The landscape of manufacturing is constantly changing. In developed countries, the reliance on heavy manufacturing is declining and factories use fewer dirty, dull and dangerous processes. These roles are instead becoming automated, with robots working alongside humans to maximise efficiency.
Computer vision is one technology that has gained popularity in factories around the world. Using machine vision standardises quality control and removes human error. As a camera scans over a production line, its picks up faults or flaws in the products and marks them for removal. A team of engineers from Imperial College is even working on a ‘bionic eye’ with an artificial retina. The ‘eye’ learns on the job, and recognises and removes faulty products on the assembly line.
3D printing has exploded in popularity over the past two decades. From humble beginnings producing low-cost prototypes for manufacture, the process is now used around the world in seemingly limitless scenarios. Additive manufacturing has been used to print a bicycle, a sculpture, and even a pizza to be sent into space! But could 3D printing structures be the answer to the housing crisis hitting cities across the world? French start-up XtreeE thinks it can.
Working to a much larger scale than the average desktop printer, XtreeE provides engineers and construction companies with fabrication tools for whole projects. The start-up is the brainchild of three architects, Clément Gosselin, Nadja Gaudillière and Marc Dalibard. Collectively, the team are experts in creating innovative designs from 3D printed, cement-based materials. XtreeE also employs a host of world-class engineers and architects, dedicated to producing low cost, environmentally responsible structures.
We have three copies of the fantastic book Science and the City by Laurie Winkless to give away! This book explores the science and engineering behind complex cities across six continents, going behind the scenes to reveal the mechanics behind the metropolis. To be in with the chance of winning, please head over to instagram.com/qeprize, where you can follow us and like the photo. Winners will be picked on Friday 16th September. Good luck!
QEPrize Director, Keshini Navaratnam, meets three engineers responsible for creating some of the world’s most iconic landmarks.
Joining Keshini is Bill Baker, the man behind the Burj Khalifa. The superstructure in Dubai takes the title of tallest building in the world. Michel Virlogeux gives his thoughts on designing the breath taking Millau Viaduct. Completing the trio is Ilya Marotta, heading up the colossal Panama Canal Expansion Project.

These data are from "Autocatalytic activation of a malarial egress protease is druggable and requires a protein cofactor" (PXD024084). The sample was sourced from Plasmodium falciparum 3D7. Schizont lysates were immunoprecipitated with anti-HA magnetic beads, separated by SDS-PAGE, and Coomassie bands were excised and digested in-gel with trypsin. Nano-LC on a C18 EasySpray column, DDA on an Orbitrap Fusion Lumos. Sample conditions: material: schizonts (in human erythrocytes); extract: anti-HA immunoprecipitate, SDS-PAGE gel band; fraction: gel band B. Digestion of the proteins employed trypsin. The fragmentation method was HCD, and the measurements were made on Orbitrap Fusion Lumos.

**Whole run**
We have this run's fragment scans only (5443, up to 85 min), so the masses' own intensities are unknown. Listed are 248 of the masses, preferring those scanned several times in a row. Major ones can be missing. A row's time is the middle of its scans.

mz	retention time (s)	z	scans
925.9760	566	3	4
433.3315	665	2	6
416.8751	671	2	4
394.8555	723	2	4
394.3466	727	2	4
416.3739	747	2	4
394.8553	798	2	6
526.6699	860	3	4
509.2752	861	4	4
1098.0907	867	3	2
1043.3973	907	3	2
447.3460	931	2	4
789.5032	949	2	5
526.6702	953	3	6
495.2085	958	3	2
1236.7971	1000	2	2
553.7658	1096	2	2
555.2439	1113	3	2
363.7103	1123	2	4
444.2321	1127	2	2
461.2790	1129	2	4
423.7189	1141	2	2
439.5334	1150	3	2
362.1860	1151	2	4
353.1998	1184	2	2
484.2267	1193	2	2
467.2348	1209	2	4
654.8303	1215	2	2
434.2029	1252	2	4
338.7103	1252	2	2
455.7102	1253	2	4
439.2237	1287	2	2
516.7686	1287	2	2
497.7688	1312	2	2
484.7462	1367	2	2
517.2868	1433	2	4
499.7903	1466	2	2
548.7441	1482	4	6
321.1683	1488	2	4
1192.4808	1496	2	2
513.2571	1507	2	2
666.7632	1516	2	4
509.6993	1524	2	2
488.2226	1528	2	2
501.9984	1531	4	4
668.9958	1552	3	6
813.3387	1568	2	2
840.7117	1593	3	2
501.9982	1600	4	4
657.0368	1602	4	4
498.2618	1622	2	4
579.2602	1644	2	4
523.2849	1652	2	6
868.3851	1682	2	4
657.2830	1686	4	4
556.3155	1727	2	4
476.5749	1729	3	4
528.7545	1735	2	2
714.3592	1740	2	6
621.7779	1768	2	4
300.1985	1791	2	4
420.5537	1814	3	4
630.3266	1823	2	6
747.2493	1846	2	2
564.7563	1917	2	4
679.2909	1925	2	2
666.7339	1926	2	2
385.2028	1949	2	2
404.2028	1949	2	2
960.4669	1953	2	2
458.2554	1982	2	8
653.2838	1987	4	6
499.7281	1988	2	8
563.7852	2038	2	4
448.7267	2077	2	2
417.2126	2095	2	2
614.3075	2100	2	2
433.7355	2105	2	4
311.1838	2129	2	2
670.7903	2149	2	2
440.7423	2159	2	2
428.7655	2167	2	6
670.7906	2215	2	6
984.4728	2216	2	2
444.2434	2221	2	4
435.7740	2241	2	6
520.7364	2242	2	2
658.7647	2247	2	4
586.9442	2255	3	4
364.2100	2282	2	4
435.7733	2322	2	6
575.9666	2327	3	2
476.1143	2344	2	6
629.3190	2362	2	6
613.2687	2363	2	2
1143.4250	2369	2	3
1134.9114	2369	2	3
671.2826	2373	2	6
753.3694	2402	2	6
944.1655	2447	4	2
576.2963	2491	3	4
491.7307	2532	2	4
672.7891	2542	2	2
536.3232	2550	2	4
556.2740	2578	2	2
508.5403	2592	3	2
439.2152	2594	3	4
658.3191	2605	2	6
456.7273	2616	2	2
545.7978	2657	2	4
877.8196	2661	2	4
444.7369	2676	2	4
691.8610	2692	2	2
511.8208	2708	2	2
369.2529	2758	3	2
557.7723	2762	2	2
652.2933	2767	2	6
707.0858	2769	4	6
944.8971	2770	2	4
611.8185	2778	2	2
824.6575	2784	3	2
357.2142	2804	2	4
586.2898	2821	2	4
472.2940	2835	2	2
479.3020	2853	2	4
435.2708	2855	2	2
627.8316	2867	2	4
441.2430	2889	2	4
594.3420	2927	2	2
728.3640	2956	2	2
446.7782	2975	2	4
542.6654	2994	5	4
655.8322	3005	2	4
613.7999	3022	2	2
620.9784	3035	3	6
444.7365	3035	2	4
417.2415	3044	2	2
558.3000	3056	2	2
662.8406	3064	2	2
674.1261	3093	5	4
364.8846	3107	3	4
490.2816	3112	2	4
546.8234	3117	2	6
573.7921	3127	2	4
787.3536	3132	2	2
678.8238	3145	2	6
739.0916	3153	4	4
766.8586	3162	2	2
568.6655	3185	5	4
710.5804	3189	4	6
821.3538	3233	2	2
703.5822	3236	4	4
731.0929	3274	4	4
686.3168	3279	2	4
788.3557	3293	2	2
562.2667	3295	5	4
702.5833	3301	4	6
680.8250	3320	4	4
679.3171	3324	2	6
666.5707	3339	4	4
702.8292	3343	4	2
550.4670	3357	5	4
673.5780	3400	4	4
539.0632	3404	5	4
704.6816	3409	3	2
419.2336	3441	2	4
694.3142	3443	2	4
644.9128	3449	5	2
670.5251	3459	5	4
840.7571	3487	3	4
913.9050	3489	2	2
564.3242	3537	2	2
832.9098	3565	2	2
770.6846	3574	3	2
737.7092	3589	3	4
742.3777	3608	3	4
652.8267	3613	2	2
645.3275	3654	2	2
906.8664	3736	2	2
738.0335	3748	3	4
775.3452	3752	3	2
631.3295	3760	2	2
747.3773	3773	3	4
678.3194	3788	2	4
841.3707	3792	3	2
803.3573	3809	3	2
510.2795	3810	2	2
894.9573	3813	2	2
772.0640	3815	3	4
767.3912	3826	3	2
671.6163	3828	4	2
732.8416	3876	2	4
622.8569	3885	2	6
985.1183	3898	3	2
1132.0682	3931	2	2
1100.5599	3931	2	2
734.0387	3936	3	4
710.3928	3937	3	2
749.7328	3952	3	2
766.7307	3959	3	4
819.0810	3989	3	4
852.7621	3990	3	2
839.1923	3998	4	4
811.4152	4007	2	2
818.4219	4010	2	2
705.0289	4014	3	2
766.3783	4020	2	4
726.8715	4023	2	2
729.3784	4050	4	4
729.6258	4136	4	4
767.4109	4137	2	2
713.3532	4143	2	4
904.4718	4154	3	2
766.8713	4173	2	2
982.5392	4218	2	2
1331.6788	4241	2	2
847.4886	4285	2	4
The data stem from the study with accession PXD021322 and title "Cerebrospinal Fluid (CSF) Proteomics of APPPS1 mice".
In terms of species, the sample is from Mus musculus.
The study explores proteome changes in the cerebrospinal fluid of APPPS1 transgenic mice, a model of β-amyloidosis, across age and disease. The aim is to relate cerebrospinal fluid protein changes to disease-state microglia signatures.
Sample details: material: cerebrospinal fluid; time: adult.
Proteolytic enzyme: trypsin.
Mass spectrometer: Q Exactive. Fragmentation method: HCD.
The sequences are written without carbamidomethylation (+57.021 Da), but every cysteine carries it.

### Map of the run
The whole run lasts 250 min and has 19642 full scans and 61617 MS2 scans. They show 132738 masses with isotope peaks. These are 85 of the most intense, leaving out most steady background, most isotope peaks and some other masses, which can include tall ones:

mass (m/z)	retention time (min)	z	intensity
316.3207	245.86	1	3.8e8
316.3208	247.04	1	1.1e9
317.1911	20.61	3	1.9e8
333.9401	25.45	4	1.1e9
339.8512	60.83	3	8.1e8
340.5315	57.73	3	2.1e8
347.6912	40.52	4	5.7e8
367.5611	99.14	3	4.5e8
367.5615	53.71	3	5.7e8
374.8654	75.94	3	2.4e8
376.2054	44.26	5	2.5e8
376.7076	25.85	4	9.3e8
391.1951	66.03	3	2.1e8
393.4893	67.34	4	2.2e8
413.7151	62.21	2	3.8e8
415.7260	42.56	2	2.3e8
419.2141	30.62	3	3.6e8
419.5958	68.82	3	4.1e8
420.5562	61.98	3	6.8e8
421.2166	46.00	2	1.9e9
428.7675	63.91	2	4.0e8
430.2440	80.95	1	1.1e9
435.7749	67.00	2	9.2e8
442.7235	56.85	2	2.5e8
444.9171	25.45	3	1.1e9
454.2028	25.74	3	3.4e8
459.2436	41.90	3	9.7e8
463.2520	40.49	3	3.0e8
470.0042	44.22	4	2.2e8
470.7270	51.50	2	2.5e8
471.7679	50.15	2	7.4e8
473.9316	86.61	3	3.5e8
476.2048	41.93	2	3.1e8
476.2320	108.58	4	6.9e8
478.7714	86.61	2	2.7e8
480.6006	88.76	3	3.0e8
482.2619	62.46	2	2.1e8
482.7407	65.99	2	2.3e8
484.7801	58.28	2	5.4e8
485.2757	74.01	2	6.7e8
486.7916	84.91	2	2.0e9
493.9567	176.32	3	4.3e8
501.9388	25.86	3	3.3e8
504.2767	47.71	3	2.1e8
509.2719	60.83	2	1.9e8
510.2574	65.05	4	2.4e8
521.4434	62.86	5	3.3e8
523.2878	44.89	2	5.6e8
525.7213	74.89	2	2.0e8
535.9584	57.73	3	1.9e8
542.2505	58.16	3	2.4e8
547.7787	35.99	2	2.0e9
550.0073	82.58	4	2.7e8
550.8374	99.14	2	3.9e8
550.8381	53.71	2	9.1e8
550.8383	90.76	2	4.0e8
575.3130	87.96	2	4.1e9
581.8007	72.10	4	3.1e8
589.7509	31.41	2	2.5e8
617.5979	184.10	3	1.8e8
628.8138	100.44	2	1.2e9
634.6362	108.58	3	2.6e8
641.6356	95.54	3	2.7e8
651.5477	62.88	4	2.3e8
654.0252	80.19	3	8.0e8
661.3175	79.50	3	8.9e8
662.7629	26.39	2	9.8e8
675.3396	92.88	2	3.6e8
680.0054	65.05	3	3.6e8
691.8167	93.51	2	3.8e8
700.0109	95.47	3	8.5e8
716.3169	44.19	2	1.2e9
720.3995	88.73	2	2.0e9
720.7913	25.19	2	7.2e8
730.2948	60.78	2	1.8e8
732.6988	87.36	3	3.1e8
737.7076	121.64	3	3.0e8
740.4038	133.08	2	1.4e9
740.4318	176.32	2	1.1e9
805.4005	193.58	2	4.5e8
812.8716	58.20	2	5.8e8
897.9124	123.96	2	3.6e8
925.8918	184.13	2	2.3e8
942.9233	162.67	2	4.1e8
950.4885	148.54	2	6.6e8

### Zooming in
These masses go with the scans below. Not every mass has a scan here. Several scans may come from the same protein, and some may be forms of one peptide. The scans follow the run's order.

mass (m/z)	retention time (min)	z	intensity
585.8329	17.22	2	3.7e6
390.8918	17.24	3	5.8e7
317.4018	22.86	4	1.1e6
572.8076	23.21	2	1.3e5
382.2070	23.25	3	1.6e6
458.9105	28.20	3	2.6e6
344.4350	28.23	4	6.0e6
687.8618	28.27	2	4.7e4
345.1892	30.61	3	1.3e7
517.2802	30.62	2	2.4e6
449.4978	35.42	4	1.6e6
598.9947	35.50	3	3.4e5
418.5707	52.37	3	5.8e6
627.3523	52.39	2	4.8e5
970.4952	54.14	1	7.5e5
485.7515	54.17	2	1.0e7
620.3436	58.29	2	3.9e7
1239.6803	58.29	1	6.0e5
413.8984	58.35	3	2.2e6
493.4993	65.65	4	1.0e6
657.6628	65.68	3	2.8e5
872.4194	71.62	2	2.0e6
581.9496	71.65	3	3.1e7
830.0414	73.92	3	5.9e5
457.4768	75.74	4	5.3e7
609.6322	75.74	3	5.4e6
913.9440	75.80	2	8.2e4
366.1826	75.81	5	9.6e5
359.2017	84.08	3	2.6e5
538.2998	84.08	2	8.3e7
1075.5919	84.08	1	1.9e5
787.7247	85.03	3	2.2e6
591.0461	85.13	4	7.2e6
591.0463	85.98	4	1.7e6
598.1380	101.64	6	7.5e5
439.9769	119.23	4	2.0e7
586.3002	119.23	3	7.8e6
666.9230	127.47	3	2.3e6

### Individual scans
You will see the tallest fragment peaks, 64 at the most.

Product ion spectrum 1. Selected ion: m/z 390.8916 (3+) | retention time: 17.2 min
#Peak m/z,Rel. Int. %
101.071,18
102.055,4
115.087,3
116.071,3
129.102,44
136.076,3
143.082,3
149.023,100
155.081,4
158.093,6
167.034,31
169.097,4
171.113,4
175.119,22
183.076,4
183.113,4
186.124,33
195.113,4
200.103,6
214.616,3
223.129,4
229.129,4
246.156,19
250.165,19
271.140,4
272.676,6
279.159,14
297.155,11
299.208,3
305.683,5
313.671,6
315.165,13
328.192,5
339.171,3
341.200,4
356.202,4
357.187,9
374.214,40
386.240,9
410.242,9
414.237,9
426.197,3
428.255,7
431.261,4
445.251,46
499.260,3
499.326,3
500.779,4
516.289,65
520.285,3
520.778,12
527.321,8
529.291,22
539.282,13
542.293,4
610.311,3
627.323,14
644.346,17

We currently live a world of high performance materials that have been engineered to provide numerous improvements to our quality of life. However, it is becoming increasingly apparent that as our society continues to grow, we are placing a growing strain on the environment through the creation, use and disposal of such materials. For example, often non-renewable resources are consumed, or end of life options for products are limited resulting in items being thrown into landfill. Therefore, the engineering focus of tomorrow must be in identifying ways of minimising the negative impact that our materials have on the environment.
Services like Uber and Deliveroo are transforming the relationship between employment, income and benefits. As ‘gig economy’ workers, the drivers earn money for each completed task, rather than in the form of a salary or hourly wage, making income and working hours unpredictable. Gig economy workers need an innovative solution in order to regain autonomy and control over their work.
Max is a software solution designed to address income volatility in the quickly growing gig economy. We developed Max during our final semester of Global Innovation Design, a dual degree master’s programme at the Royal College of Art and Imperial College London. Using predictive analytics software, Max enables gig economy workers to make strategic decisions to maximise their earnings.
The concept of the ‘Future City’ is ever evolving and adapting around human needs and wants, in all aspects of life. One such element is the freedom of movement, and more recently, the connectivity of people and places through efficient and easy transportation.
We have become used to this freedom, having the power of being able to move where we want, when we want with ease. With vehicles readily available across the world, the advancement in technology has resulted in a complex but exciting challenge to the automotive industry, as it competes to keep up with the fast paced evolution of the ‘Future City’.
You may have heard of smart cities – a city that takes advantage of connected sensors and devices to make smart decisions based on real time data. But a new term has arrived: ‘Future cities’. This can mean different things to different people. To me, a future city is one that can provide a thriving economy and good quality of life with a minimal environmental footprint. It is resilient to stress and change such as global warming and an ageing population.